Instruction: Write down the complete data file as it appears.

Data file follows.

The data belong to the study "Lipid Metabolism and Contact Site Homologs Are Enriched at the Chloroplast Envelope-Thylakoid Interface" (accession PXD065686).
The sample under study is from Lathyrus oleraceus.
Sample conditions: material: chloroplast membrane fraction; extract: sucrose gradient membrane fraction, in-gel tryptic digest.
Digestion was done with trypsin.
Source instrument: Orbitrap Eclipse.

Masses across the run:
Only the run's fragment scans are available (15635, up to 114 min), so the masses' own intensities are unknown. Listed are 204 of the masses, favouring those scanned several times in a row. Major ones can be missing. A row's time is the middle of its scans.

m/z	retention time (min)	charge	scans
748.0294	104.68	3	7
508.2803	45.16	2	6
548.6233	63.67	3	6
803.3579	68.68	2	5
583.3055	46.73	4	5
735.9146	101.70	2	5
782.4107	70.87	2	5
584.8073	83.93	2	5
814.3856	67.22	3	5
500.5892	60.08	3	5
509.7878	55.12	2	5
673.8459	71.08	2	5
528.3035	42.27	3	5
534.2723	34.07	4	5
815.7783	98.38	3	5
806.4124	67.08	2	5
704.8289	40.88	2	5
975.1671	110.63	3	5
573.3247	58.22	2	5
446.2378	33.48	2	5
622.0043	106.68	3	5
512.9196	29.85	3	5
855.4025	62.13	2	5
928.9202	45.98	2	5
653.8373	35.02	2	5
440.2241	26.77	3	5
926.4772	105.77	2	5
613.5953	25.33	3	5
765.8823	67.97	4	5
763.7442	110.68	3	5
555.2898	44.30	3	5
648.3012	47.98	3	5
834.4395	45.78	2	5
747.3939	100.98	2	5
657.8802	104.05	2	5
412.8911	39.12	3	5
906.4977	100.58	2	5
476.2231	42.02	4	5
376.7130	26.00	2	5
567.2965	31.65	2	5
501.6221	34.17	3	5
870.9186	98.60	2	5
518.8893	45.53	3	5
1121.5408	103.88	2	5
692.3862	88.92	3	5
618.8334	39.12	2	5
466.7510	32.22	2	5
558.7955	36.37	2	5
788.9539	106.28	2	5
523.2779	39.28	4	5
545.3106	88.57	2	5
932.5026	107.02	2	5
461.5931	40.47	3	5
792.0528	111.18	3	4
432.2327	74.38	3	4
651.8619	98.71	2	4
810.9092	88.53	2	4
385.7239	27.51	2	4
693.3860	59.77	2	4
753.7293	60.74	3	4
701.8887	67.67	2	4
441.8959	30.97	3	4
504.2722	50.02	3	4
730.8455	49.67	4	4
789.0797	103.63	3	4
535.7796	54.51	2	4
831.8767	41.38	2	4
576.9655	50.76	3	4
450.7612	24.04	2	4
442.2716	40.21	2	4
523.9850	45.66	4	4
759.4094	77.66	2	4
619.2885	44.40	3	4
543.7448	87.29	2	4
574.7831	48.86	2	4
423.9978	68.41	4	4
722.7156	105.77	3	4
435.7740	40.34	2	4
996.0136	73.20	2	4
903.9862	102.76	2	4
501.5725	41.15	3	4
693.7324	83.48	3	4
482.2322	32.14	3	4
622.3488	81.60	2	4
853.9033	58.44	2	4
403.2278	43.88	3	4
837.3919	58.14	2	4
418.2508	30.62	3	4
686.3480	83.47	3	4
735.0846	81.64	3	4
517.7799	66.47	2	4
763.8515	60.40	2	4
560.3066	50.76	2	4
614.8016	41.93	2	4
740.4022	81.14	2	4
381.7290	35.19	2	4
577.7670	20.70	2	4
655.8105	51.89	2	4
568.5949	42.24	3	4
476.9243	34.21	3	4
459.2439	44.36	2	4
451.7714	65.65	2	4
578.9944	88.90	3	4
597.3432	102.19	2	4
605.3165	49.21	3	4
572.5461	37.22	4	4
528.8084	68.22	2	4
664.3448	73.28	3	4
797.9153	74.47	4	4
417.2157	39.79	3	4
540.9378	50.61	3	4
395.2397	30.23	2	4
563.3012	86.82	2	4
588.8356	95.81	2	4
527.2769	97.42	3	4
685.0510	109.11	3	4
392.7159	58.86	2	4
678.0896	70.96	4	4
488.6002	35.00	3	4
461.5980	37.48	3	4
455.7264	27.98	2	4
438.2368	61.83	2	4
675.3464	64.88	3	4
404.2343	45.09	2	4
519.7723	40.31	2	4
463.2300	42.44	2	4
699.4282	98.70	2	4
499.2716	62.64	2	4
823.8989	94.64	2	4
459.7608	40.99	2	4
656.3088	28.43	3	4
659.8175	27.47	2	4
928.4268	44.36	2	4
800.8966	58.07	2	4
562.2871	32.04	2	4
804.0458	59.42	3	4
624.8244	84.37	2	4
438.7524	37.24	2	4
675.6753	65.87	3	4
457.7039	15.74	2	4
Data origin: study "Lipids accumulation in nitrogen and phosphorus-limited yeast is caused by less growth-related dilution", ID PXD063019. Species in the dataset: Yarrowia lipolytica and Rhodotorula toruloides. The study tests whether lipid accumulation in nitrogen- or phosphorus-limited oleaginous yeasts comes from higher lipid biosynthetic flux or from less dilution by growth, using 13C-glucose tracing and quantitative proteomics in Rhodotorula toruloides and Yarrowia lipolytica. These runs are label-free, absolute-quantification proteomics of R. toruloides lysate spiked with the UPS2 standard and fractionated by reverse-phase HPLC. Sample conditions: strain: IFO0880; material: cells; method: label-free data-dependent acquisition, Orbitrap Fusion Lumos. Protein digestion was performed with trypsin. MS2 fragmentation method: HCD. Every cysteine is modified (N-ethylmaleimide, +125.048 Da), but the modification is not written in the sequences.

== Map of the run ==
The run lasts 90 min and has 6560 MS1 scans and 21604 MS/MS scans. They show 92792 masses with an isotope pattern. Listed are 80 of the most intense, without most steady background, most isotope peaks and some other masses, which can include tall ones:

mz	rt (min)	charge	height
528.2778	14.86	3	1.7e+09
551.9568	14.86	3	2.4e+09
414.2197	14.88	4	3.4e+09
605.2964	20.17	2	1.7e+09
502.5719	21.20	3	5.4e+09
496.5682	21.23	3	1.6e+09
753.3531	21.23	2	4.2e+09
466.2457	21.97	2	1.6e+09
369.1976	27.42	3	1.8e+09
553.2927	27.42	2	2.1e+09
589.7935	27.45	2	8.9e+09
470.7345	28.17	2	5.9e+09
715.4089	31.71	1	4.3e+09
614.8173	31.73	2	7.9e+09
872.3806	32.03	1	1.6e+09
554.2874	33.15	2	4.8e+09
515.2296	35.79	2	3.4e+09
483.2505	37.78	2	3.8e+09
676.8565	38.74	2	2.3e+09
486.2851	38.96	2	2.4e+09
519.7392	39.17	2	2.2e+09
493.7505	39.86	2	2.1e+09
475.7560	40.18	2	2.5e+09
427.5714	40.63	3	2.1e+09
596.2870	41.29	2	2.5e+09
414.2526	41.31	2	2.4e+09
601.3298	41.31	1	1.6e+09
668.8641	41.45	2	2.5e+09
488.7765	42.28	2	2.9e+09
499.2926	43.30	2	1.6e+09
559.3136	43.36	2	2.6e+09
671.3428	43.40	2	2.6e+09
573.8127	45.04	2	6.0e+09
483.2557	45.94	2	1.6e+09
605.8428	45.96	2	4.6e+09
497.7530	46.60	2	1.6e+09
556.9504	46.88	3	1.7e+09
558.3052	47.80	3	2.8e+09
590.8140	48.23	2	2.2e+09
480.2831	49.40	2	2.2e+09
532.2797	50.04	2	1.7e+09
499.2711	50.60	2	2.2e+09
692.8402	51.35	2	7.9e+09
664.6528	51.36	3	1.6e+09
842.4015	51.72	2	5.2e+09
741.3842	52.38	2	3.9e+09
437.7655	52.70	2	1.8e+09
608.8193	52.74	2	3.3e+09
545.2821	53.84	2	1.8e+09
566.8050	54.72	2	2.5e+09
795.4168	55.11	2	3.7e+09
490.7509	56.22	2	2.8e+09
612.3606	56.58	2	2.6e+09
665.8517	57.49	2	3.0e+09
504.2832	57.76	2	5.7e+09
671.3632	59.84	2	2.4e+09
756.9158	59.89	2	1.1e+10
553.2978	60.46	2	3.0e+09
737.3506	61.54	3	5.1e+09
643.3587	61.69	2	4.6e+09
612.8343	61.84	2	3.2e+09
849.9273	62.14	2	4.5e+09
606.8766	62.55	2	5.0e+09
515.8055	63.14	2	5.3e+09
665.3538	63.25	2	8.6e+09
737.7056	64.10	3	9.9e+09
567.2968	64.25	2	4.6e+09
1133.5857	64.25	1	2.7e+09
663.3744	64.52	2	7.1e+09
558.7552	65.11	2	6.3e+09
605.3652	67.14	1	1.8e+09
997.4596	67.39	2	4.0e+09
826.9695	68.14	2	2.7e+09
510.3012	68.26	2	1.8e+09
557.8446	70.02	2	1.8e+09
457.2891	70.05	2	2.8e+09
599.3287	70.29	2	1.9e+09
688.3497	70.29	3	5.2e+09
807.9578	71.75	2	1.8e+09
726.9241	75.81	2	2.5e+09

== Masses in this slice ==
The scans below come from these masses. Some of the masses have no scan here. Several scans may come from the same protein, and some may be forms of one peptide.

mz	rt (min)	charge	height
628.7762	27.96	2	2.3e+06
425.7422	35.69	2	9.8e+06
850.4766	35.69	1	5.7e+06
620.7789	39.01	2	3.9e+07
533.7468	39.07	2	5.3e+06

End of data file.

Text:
The data belong to the study "Lipid Metabolism and Contact Site Homologs Are Enriched at the Chloroplast Envelope-Thylakoid Interface" (accession PXD065686).
The sample under study is from Lathyrus oleraceus.
Sample conditions: material: chloroplast membrane fraction; extract: sucrose gradient membrane fraction, in-gel tryptic digest.
Digestion was done with trypsin.
Source instrument: Orbitrap Eclipse.

Masses across the run:
Only the run's fragment scans are available (15635, up to 114 min), so the masses' own intensities are unknown. Listed are 204 of the masses, favouring those scanned several times in a row. Major ones can be missing. A row's time is the middle of its scans.

m/z	retention time (min)	charge	scans
748.0294	104.68	3	7
508.2803	45.16	2	6
548.6233	63.67	3	6
803.3579	68.68	2	5
583.3055	46.73	4	5
735.9146	101.70	2	5
782.4107	70.87	2	5
584.8073	83.93	2	5
814.3856	67.22	3	5
500.5892	60.08	3	5
509.7878	55.12	2	5
673.8459	71.08	2	5
528.3035	42.27	3	5
534.2723	34.07	4	5
815.7783	98.38	3	5
806.4124	67.08	2	5
704.8289	40.88	2	5
975.1671	110.63	3	5
573.3247	58.22	2	5
446.2378	33.48	2	5
622.0043	106.68	3	5
512.9196	29.85	3	5
855.4025	62.13	2	5
928.9202	45.98	2	5
653.8373	35.02	2	5
440.2241	26.77	3	5
926.4772	105.77	2	5
613.5953	25.33	3	5
765.8823	67.97	4	5
763.7442	110.68	3	5
555.2898	44.30	3	5
648.3012	47.98	3	5
834.4395	45.78	2	5
747.3939	100.98	2	5
657.8802	104.05	2	5
412.8911	39.12	3	5
906.4977	100.58	2	5
476.2231	42.02	4	5
376.7130	26.00	2	5
567.2965	31.65	2	5
501.6221	34.17	3	5
870.9186	98.60	2	5
518.8893	45.53	3	5
1121.5408	103.88	2	5
692.3862	88.92	3	5
618.8334	39.12	2	5
466.7510	32.22	2	5
558.7955	36.37	2	5
788.9539	106.28	2	5
523.2779	39.28	4	5
545.3106	88.57	2	5
932.5026	107.02	2	5
461.5931	40.47	3	5
792.0528	111.18	3	4
432.2327	74.38	3	4
651.8619	98.71	2	4
810.9092	88.53	2	4
385.7239	27.51	2	4
693.3860	59.77	2	4
753.7293	60.74	3	4
701.8887	67.67	2	4
441.8959	30.97	3	4
504.2722	50.02	3	4
730.8455	49.67	4	4
789.0797	103.63	3	4
535.7796	54.51	2	4
831.8767	41.38	2	4
576.9655	50.76	3	4
450.7612	24.04	2	4
442.2716	40.21	2	4
523.9850	45.66	4	4
759.4094	77.66	2	4
619.2885	44.40	3	4
543.7448	87.29	2	4
574.7831	48.86	2	4
423.9978	68.41	4	4
722.7156	105.77	3	4
435.7740	40.34	2	4
996.0136	73.20	2	4
903.9862	102.76	2	4
501.5725	41.15	3	4
693.7324	83.48	3	4
482.2322	32.14	3	4
622.3488	81.60	2	4
853.9033	58.44	2	4
403.2278	43.88	3	4
837.3919	58.14	2	4
418.2508	30.62	3	4
686.3480	83.47	3	4
735.0846	81.64	3	4
517.7799	66.47	2	4
763.8515	60.40	2	4
560.3066	50.76	2	4
614.8016	41.93	2	4
740.4022	81.14	2	4
381.7290	35.19	2	4
577.7670	20.70	2	4
655.8105	51.89	2	4
568.5949	42.24	3	4
476.9243	34.21	3	4
459.2439	44.36	2	4
451.7714	65.65	2	4
578.9944	88.90	3	4
597.3432	102.19	2	4
605.3165	49.21	3	4
572.5461	37.22	4	4
528.8084	68.22	2	4
664.3448	73.28	3	4
797.9153	74.47	4	4
417.2157	39.79	3	4
540.9378	50.61	3	4
395.2397	30.23	2	4
563.3012	86.82	2	4
588.8356	95.81	2	4
527.2769	97.42	3	4
685.0510	109.11	3	4
392.7159	58.86	2	4
678.0896	70.96	4	4
488.6002	35.00	3	4
461.5980	37.48	3	4
455.7264	27.98	2	4
438.2368	61.83	2	4
675.3464	64.88	3	4
404.2343	45.09	2	4
519.7723	40.31	2	4
463.2300	42.44	2	4
699.4282	98.70	2	4
499.2716	62.64	2	4
823.8989	94.64	2	4
459.7608	40.99	2	4
656.3088	28.43	3	4
659.8175	27.47	2	4
928.4268	44.36	2	4
800.8966	58.07	2	4
562.2871	32.04	2	4
804.0458	59.42	3	4
624.8244	84.37	2	4
438.7524	37.24	2	4
675.6753	65.87	3	4
457.7039	15.74	2	4
Data origin: study "Lipids accumulation in nitrogen and phosphorus-limited yeast is caused by less growth-related dilution", ID PXD063019. Species in the dataset: Yarrowia lipolytica and Rhodotorula toruloides. The study tests whether lipid accumulation in nitrogen- or phosphorus-limited oleaginous yeasts comes from higher lipid biosynthetic flux or from less dilution by growth, using 13C-glucose tracing and quantitative proteomics in Rhodotorula toruloides and Yarrowia lipolytica. These runs are label-free, absolute-quantification proteomics of R. toruloides lysate spiked with the UPS2 standard and fractionated by reverse-phase HPLC. Sample conditions: strain: IFO0880; material: cells; method: label-free data-dependent acquisition, Orbitrap Fusion Lumos. Protein digestion was performed with trypsin. MS2 fragmentation method: HCD. Every cysteine is modified (N-ethylmaleimide, +125.048 Da), but the modification is not written in the sequences.

== Map of the run ==
The run lasts 90 min and has 6560 MS1 scans and 21604 MS/MS scans. They show 92792 masses with an isotope pattern. Listed are 80 of the most intense, without most steady background, most isotope peaks and some other masses, which can include tall ones:

mz	rt (min)	charge	height
528.2778	14.86	3	1.7e+09
551.9568	14.86	3	2.4e+09
414.2197	14.88	4	3.4e+09
605.2964	20.17	2	1.7e+09
502.5719	21.20	3	5.4e+09
496.5682	21.23	3	1.6e+09
753.3531	21.23	2	4.2e+09
466.2457	21.97	2	1.6e+09
369.1976	27.42	3	1.8e+09
553.2927	27.42	2	2.1e+09
589.7935	27.45	2	8.9e+09
470.7345	28.17	2	5.9e+09
715.4089	31.71	1	4.3e+09
614.8173	31.73	2	7.9e+09
872.3806	32.03	1	1.6e+09
554.2874	33.15	2	4.8e+09
515.2296	35.79	2	3.4e+09
483.2505	37.78	2	3.8e+09
676.8565	38.74	2	2.3e+09
486.2851	38.96	2	2.4e+09
519.7392	39.17	2	2.2e+09
493.7505	39.86	2	2.1e+09
475.7560	40.18	2	2.5e+09
427.5714	40.63	3	2.1e+09
596.2870	41.29	2	2.5e+09
414.2526	41.31	2	2.4e+09
601.3298	41.31	1	1.6e+09
668.8641	41.45	2	2.5e+09
488.7765	42.28	2	2.9e+09
499.2926	43.30	2	1.6e+09
559.3136	43.36	2	2.6e+09
671.3428	43.40	2	2.6e+09
573.8127	45.04	2	6.0e+09
483.2557	45.94	2	1.6e+09
605.8428	45.96	2	4.6e+09
497.7530	46.60	2	1.6e+09
556.9504	46.88	3	1.7e+09
558.3052	47.80	3	2.8e+09
590.8140	48.23	2	2.2e+09
480.2831	49.40	2	2.2e+09
532.2797	50.04	2	1.7e+09
499.2711	50.60	2	2.2e+09
692.8402	51.35	2	7.9e+09
664.6528	51.36	3	1.6e+09
842.4015	51.72	2	5.2e+09
741.3842	52.38	2	3.9e+09
437.7655	52.70	2	1.8e+09
608.8193	52.74	2	3.3e+09
545.2821	53.84	2	1.8e+09
566.8050	54.72	2	2.5e+09
795.4168	55.11	2	3.7e+09
490.7509	56.22	2	2.8e+09
612.3606	56.58	2	2.6e+09
665.8517	57.49	2	3.0e+09
504.2832	57.76	2	5.7e+09
671.3632	59.84	2	2.4e+09
756.9158	59.89	2	1.1e+10
553.2978	60.46	2	3.0e+09
737.3506	61.54	3	5.1e+09
643.3587	61.69	2	4.6e+09
612.8343	61.84	2	3.2e+09
849.9273	62.14	2	4.5e+09
606.8766	62.55	2	5.0e+09
515.8055	63.14	2	5.3e+09
665.3538	63.25	2	8.6e+09
737.7056	64.10	3	9.9e+09
567.2968	64.25	2	4.6e+09
1133.5857	64.25	1	2.7e+09
663.3744	64.52	2	7.1e+09
558.7552	65.11	2	6.3e+09
605.3652	67.14	1	1.8e+09
997.4596	67.39	2	4.0e+09
826.9695	68.14	2	2.7e+09
510.3012	68.26	2	1.8e+09
557.8446	70.02	2	1.8e+09
457.2891	70.05	2	2.8e+09
599.3287	70.29	2	1.9e+09
688.3497	70.29	3	5.2e+09
807.9578	71.75	2	1.8e+09
726.9241	75.81	2	2.5e+09

== Masses in this slice ==
The scans below come from these masses. Some of the masses have no scan here. Several scans may come from the same protein, and some may be forms of one peptide.

mz	rt (min)	charge	height
628.7762	27.96	2	2.3e+06
425.7422	35.69	2	9.8e+06
850.4766	35.69	1	5.7e+06
620.7789	39.01	2	3.9e+07
533.7468	39.07	2	5.3e+06